In the Balkan wars, ever increasing areas of the declining Turkish Empire became independent in the second half of the 1800s. Bulgaria was like that too. In the new states, according to the customs of the time, a monarchical system was established. The rulers were mostly not scions of local families, but came from prestigious European noble families. For some reason, very often rulers of German origin came to the throne. This was also the case with Tsar Ferdinand, who came from the German princely house of Wettin. He was born in Vienna in 1861 and died in Coburg, Germany in 1948.
Bulgaria entered the war on the side of the Central Powers in October 1915. His goal was to regain the Macedonian territories annexed by Serbia, which he lost in the Second Balkan War. The Bulgarian troops fought against Serbia and then Romania, and tied up the Entente forces after their landing in Saloniki. Between September 15-18, 1918, the attack of the Entente tore apart the Bulgarian defense line. On September 29, Bulgaria capitulated and thus opened the path of the Entente to the north, in the direction of the Monarchy. I could not find any information about the tsar’s personal involvement in the war. Presumably, he entrusted the management of the force to specialists.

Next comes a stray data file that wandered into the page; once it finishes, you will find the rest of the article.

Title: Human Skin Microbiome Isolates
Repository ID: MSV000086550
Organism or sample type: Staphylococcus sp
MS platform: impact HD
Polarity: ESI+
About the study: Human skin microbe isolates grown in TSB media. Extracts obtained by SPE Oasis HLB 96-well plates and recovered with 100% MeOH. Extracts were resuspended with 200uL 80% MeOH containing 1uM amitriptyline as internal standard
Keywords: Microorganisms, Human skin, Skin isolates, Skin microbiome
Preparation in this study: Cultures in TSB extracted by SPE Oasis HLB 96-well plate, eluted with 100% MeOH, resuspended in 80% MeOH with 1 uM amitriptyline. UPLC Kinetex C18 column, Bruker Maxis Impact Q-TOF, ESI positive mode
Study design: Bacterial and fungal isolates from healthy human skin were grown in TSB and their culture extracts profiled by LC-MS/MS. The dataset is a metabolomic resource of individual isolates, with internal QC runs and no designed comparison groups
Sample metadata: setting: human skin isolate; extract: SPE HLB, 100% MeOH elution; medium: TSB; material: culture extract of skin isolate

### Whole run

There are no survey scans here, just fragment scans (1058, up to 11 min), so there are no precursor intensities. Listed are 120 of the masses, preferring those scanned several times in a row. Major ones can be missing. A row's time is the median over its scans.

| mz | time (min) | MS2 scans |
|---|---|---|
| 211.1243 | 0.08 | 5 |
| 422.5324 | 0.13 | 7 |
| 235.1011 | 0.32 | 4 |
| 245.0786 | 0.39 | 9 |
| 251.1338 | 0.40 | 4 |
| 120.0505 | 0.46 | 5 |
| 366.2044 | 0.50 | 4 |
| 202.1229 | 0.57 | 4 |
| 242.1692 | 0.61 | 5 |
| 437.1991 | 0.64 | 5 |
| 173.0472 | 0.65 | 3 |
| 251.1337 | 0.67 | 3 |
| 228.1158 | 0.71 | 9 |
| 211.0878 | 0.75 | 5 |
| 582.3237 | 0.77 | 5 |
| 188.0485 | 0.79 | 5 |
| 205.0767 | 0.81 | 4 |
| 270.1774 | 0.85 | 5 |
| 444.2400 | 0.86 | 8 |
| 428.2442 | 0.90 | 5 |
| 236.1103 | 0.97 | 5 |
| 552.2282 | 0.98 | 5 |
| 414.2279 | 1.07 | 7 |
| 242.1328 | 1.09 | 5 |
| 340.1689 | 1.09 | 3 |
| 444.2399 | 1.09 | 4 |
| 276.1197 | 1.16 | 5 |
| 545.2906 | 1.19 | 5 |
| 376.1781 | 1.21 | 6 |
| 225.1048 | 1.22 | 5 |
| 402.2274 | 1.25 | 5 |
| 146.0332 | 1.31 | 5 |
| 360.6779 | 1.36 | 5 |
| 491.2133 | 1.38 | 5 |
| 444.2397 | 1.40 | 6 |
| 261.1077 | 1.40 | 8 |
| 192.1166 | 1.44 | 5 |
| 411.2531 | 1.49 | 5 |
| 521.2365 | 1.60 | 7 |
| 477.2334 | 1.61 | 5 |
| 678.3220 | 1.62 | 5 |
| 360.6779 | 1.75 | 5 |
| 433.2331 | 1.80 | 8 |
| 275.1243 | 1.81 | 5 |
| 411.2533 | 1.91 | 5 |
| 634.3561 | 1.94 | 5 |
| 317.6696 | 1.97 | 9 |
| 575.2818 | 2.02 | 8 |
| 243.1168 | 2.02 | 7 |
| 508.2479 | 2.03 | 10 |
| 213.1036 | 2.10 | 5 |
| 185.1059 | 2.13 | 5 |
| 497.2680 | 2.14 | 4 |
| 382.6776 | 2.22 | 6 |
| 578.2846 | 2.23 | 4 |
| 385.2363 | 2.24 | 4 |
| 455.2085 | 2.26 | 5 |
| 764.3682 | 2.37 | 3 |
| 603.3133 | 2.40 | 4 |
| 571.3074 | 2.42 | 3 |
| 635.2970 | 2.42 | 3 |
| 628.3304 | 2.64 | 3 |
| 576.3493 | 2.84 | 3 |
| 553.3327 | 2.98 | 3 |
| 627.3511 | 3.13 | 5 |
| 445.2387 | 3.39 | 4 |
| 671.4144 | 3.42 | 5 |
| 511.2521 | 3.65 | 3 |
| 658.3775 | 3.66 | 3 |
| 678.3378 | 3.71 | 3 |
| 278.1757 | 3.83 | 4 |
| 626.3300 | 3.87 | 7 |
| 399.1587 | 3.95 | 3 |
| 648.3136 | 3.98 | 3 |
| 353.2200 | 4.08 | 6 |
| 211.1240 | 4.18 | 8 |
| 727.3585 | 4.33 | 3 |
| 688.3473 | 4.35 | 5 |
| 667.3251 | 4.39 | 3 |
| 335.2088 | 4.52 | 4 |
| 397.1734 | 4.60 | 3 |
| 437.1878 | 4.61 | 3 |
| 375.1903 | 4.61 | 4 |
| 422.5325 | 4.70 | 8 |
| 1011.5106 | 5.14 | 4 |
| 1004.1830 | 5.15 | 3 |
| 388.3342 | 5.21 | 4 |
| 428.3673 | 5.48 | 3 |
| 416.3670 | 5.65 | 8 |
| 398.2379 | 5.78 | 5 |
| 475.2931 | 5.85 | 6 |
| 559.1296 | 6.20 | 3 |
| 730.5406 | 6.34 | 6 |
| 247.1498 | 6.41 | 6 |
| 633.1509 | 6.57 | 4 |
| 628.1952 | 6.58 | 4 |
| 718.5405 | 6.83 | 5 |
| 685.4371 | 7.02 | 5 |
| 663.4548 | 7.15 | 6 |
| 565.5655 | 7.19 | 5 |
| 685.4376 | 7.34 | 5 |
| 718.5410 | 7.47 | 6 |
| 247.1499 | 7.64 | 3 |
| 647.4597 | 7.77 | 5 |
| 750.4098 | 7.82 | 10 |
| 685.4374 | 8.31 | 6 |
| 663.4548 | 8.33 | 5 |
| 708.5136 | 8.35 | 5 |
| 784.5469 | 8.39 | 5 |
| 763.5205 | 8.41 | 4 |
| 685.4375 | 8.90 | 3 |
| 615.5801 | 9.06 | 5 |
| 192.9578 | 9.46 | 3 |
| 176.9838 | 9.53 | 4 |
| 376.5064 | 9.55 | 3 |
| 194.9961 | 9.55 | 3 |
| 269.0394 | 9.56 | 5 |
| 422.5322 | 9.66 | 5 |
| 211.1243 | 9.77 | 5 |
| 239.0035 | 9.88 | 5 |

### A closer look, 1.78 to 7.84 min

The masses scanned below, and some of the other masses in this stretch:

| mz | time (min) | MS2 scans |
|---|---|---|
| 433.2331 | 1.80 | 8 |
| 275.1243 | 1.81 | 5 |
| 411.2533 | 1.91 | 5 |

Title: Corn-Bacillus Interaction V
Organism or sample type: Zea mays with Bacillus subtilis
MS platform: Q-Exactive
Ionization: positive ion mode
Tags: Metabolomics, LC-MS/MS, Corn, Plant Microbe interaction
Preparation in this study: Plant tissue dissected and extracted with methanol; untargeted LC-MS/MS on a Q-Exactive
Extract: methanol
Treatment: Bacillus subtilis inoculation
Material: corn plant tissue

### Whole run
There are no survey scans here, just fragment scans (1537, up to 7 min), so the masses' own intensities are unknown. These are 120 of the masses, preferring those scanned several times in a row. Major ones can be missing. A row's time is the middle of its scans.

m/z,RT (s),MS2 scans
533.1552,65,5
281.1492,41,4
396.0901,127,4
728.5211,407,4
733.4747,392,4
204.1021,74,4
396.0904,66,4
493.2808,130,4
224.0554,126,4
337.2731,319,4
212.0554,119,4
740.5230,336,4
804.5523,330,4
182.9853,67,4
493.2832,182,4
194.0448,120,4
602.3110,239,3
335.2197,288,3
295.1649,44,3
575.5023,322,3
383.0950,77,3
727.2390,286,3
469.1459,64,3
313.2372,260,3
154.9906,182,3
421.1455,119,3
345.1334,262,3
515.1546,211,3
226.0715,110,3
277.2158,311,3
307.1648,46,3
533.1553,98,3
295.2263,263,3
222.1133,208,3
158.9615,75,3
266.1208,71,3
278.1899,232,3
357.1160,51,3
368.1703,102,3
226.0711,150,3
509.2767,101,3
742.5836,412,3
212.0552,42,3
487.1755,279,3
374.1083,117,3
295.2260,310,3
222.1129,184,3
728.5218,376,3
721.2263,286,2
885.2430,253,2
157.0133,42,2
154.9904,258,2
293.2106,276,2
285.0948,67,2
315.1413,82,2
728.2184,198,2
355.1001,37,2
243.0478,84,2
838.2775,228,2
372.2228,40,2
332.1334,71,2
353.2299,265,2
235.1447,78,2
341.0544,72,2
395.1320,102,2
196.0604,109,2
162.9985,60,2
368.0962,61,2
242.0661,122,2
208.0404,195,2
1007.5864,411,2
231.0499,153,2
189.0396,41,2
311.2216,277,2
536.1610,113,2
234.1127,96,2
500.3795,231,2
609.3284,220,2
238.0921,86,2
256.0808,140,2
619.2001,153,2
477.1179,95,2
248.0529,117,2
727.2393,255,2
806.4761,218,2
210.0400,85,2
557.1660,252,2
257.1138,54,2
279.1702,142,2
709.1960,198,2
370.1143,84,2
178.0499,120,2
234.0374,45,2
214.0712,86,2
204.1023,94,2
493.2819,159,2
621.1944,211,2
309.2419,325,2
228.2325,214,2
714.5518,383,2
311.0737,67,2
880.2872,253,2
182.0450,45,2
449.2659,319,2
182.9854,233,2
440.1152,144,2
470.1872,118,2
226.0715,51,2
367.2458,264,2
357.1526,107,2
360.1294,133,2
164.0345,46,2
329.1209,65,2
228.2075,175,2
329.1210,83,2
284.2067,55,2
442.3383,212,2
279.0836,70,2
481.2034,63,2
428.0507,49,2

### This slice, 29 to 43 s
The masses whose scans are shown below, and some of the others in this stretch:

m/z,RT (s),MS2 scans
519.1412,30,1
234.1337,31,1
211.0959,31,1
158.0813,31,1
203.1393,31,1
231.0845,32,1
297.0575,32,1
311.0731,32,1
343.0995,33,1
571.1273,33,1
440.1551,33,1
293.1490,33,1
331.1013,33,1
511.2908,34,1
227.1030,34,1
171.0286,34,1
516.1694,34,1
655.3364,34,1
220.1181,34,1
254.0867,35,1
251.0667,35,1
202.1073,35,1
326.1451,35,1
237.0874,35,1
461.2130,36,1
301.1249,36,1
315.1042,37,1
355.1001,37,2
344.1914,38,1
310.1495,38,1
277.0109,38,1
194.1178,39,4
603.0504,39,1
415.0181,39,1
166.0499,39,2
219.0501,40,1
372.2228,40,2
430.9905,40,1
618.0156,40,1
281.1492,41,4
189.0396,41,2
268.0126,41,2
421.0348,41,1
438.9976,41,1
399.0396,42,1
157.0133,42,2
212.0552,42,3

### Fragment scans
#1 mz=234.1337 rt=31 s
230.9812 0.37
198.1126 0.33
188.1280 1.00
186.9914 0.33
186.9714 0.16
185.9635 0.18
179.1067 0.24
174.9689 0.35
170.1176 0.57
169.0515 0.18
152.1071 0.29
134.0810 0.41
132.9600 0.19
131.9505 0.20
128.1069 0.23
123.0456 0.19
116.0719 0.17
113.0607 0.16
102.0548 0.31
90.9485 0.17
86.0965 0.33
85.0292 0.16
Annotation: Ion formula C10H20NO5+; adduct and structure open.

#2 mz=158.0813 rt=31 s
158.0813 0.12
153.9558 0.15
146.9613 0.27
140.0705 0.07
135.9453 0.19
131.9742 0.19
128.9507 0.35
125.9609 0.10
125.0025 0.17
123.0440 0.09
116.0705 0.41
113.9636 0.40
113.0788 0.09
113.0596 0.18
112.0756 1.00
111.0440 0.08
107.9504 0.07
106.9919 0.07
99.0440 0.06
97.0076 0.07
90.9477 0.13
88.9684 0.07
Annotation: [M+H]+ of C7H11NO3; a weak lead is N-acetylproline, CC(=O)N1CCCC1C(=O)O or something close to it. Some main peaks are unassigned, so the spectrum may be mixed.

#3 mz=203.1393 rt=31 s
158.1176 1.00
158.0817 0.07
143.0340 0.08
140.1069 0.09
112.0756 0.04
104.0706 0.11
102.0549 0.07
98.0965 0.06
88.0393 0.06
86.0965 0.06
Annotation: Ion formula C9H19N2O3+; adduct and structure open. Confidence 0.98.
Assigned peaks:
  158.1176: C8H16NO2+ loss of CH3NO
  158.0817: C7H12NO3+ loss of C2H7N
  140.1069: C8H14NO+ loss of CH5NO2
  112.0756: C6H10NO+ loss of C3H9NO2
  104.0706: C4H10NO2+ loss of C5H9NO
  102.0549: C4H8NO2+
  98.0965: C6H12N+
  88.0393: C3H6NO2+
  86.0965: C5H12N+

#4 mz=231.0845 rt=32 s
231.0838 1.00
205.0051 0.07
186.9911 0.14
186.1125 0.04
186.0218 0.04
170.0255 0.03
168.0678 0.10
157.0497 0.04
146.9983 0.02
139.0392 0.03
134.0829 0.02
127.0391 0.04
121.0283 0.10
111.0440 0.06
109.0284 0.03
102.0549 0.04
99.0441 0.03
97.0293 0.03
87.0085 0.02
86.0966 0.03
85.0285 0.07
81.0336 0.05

In the Great War, we hardly find badges with a Bulgarian connection. The reason for this could be that, unlike the Turkish troops, the units of the Monarchy did not come close to the allied Bulgarian troops. Two types of insignia were made with the portrait of the tsar. The Cyrillic inscription of the badge published here reads: In memory of the liberation of Macedonia, and the ruler’s name, Ferdinand I.